John Adams

AdamsJohnPresident John Adams
Adams signed the controversial Alien and Sedition Acts and built up the Army and Navy in the undeclared "Quasi-War" with France. The main accomplishment of his presidency was a peaceful resolution of this conflict in the face of public anger and Hamilton's opposition. During his term, he became the first president to reside in the executive mansion now known as the White House. In his bid for reelection, opposition from Federalists and accusations of despotism from Republicans led to Adams's loss to his former friend Thomas Jefferson, and he retired to Massachusetts. He eventually resumed his friendship with Jefferson by initiating a correspondence that lasted fourteen years.

Federalist Party

FederalistFederalistsF
They appealed to business and to conservatives who favored banks, national over state government, manufacturing, and (in world affairs) preferred Britain and opposed the French Revolution. The Federalists called for a strong national government that promoted economic growth and fostered friendly relationships with Great Britain as well as opposition to Revolutionary France. The party controlled the federal government until 1801, when it was overwhelmed by the Democratic-Republican opposition led by Thomas Jefferson. The Federalist Party came into being between 1792 and 1794 as a national coalition of bankers and businessmen in support of Alexander Hamilton's fiscal policies.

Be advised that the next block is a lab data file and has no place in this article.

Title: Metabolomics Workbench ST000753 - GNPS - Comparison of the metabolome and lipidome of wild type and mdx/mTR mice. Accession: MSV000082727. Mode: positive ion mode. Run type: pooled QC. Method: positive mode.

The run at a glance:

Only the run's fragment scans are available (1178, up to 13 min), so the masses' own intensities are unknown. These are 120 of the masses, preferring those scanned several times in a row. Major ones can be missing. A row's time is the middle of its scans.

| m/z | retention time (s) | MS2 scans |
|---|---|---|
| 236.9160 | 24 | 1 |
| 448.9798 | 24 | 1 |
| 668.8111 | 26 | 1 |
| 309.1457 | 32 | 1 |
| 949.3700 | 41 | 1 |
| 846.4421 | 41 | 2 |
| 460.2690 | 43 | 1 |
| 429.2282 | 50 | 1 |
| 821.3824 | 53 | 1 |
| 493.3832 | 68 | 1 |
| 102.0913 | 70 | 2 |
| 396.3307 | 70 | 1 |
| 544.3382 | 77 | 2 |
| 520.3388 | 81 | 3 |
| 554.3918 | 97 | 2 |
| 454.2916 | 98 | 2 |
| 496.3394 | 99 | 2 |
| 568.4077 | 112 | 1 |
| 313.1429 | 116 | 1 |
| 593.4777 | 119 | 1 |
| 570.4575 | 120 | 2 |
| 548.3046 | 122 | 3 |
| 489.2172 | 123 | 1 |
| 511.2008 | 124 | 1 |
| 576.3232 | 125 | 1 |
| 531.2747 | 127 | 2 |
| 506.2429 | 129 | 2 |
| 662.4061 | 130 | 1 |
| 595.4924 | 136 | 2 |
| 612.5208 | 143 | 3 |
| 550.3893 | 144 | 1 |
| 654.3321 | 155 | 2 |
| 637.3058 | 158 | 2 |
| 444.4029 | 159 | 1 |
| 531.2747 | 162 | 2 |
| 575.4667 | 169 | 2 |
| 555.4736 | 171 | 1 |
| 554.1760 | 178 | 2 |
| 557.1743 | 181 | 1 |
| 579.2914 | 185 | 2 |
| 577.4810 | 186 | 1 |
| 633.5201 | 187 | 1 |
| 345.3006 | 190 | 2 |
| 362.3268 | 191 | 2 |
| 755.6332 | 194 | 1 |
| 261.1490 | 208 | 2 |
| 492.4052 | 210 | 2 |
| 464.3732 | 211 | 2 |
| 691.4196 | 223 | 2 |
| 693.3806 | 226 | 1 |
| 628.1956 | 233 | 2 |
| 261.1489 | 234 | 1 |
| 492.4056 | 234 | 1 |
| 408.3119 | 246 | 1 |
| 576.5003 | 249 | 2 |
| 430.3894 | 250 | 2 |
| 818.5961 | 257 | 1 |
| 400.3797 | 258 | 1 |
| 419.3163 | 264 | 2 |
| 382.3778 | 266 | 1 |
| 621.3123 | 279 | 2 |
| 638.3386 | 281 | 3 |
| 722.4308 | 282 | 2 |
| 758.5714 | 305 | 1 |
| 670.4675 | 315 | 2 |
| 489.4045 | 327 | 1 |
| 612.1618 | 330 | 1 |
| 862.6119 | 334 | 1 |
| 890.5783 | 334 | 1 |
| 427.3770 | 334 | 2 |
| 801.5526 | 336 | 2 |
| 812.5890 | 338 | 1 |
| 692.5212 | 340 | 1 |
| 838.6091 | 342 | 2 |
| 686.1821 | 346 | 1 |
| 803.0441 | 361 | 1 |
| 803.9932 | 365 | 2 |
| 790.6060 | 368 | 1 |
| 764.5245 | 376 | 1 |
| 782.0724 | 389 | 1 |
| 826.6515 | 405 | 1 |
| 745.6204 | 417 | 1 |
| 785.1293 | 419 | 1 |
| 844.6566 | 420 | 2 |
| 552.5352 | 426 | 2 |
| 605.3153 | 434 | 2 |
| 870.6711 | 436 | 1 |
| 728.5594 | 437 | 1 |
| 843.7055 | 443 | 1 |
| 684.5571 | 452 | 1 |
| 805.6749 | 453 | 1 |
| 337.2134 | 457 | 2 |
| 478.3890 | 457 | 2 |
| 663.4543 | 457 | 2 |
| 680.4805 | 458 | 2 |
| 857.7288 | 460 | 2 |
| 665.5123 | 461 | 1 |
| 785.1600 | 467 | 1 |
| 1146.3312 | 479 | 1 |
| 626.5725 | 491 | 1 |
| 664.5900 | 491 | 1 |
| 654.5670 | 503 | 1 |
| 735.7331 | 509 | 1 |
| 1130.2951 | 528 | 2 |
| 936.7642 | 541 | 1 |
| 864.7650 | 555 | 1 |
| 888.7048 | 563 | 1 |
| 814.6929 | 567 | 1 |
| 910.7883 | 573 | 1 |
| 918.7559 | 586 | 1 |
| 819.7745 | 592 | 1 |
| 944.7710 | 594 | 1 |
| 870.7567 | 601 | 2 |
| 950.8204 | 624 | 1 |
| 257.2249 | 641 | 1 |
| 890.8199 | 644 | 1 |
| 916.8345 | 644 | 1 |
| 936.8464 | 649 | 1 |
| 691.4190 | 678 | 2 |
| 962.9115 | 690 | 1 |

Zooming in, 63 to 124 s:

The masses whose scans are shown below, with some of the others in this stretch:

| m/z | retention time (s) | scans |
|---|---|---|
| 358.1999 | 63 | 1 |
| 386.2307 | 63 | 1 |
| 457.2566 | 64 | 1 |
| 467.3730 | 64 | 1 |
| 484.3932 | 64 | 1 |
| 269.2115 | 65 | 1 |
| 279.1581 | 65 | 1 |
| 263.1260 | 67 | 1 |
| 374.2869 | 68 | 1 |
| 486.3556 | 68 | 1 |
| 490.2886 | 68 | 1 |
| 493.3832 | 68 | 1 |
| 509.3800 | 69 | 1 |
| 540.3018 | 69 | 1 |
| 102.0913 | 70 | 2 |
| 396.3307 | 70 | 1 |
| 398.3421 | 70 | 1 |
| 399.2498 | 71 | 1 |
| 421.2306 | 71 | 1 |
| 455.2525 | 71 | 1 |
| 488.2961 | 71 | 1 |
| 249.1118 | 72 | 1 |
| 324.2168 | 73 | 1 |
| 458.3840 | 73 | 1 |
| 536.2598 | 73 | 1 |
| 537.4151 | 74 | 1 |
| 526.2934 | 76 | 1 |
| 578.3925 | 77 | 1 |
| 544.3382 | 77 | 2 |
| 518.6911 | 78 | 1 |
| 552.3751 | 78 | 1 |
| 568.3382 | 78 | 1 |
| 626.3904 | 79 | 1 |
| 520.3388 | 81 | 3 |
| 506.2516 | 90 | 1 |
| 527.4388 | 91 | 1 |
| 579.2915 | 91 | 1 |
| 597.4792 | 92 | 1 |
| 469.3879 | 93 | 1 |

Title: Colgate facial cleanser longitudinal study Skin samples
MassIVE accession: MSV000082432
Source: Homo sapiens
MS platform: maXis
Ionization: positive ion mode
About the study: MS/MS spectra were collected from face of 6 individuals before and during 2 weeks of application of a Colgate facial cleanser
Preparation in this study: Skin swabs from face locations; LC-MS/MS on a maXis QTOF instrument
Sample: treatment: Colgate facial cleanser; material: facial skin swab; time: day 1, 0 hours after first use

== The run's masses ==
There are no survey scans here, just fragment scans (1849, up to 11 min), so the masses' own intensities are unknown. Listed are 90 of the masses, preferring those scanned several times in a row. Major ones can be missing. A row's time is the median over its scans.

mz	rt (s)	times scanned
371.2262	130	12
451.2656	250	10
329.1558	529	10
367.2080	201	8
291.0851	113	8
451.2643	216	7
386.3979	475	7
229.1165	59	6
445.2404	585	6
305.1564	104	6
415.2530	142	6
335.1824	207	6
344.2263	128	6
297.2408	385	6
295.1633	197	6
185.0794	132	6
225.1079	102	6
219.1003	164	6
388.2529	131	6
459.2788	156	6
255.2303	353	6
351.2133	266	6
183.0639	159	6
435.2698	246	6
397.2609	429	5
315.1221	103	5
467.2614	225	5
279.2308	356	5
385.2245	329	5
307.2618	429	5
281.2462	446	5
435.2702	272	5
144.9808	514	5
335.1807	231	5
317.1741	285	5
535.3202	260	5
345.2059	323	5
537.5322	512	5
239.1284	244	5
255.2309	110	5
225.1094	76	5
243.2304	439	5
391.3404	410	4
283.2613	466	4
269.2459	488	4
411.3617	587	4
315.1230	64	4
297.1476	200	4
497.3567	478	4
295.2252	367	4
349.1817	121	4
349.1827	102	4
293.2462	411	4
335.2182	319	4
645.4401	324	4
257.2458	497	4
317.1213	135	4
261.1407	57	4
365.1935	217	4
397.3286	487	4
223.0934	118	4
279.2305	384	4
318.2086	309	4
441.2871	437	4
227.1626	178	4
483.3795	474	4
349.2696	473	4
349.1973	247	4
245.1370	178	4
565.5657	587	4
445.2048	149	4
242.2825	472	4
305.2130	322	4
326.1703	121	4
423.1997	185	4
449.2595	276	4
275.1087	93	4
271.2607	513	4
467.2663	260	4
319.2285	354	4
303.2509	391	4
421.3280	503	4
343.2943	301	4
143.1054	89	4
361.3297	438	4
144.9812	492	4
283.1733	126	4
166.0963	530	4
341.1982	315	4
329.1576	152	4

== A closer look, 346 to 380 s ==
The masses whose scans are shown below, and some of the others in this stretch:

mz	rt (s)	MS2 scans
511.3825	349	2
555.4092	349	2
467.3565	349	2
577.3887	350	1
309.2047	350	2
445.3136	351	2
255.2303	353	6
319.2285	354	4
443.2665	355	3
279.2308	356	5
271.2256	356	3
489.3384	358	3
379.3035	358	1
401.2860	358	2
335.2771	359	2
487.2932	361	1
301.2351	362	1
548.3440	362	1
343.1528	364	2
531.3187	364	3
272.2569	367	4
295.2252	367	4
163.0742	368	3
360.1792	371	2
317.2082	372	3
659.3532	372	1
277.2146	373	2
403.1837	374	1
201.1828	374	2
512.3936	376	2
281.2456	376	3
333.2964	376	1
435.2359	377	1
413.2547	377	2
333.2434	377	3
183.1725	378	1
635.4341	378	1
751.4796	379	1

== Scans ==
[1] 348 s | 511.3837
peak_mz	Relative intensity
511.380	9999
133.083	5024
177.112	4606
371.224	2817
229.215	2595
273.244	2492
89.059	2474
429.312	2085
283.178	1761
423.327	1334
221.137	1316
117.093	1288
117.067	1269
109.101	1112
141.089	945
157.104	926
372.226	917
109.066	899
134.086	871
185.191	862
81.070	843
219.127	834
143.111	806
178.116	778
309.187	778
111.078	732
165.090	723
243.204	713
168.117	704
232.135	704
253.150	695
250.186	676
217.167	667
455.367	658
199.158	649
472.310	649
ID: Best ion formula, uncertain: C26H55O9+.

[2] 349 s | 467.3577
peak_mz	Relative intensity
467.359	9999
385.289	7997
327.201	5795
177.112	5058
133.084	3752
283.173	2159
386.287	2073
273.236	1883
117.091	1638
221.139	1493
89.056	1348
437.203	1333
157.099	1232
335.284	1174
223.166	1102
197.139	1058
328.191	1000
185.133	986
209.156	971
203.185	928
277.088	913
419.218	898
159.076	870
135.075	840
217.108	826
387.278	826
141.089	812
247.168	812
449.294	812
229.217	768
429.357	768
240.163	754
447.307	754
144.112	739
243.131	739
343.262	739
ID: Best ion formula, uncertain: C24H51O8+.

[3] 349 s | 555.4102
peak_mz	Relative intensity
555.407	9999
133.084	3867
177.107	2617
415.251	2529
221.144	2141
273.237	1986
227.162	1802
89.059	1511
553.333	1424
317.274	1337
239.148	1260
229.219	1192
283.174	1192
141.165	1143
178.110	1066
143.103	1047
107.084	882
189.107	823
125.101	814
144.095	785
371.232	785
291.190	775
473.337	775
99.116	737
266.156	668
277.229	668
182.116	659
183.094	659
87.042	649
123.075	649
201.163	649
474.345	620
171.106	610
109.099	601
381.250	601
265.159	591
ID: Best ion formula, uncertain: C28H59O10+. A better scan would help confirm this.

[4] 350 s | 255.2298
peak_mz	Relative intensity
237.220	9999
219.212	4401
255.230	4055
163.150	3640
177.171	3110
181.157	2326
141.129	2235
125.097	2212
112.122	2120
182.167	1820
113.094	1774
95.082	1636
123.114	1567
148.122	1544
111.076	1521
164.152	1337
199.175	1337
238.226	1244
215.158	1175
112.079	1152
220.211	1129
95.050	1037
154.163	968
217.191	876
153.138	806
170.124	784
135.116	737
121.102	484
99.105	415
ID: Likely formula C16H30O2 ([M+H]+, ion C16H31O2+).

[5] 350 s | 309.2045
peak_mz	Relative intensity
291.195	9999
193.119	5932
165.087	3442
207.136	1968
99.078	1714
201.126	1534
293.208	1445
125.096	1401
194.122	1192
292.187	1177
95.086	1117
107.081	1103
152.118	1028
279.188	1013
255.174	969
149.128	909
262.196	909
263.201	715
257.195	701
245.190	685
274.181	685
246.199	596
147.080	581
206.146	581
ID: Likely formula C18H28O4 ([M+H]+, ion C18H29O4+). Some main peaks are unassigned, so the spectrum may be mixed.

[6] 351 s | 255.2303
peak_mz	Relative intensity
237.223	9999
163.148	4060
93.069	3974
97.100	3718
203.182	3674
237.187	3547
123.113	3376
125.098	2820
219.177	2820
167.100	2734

1800 United States presidential election

18001800 presidential electionelection of 1800
The chief political issues revolved around the fallout from the French Revolution and the Quasi-War. The Federalists favored a strong central government and close relations with Great Britain. The Democratic-Republicans favored decentralization to the state governments, and the party attacked the taxes imposed by the Federalists. The Democratic-Republicans also denounced the Alien and Sedition Acts, which the Federalists had passed to make it harder for immigrants to become citizens and to restrict statements critical of the federal government.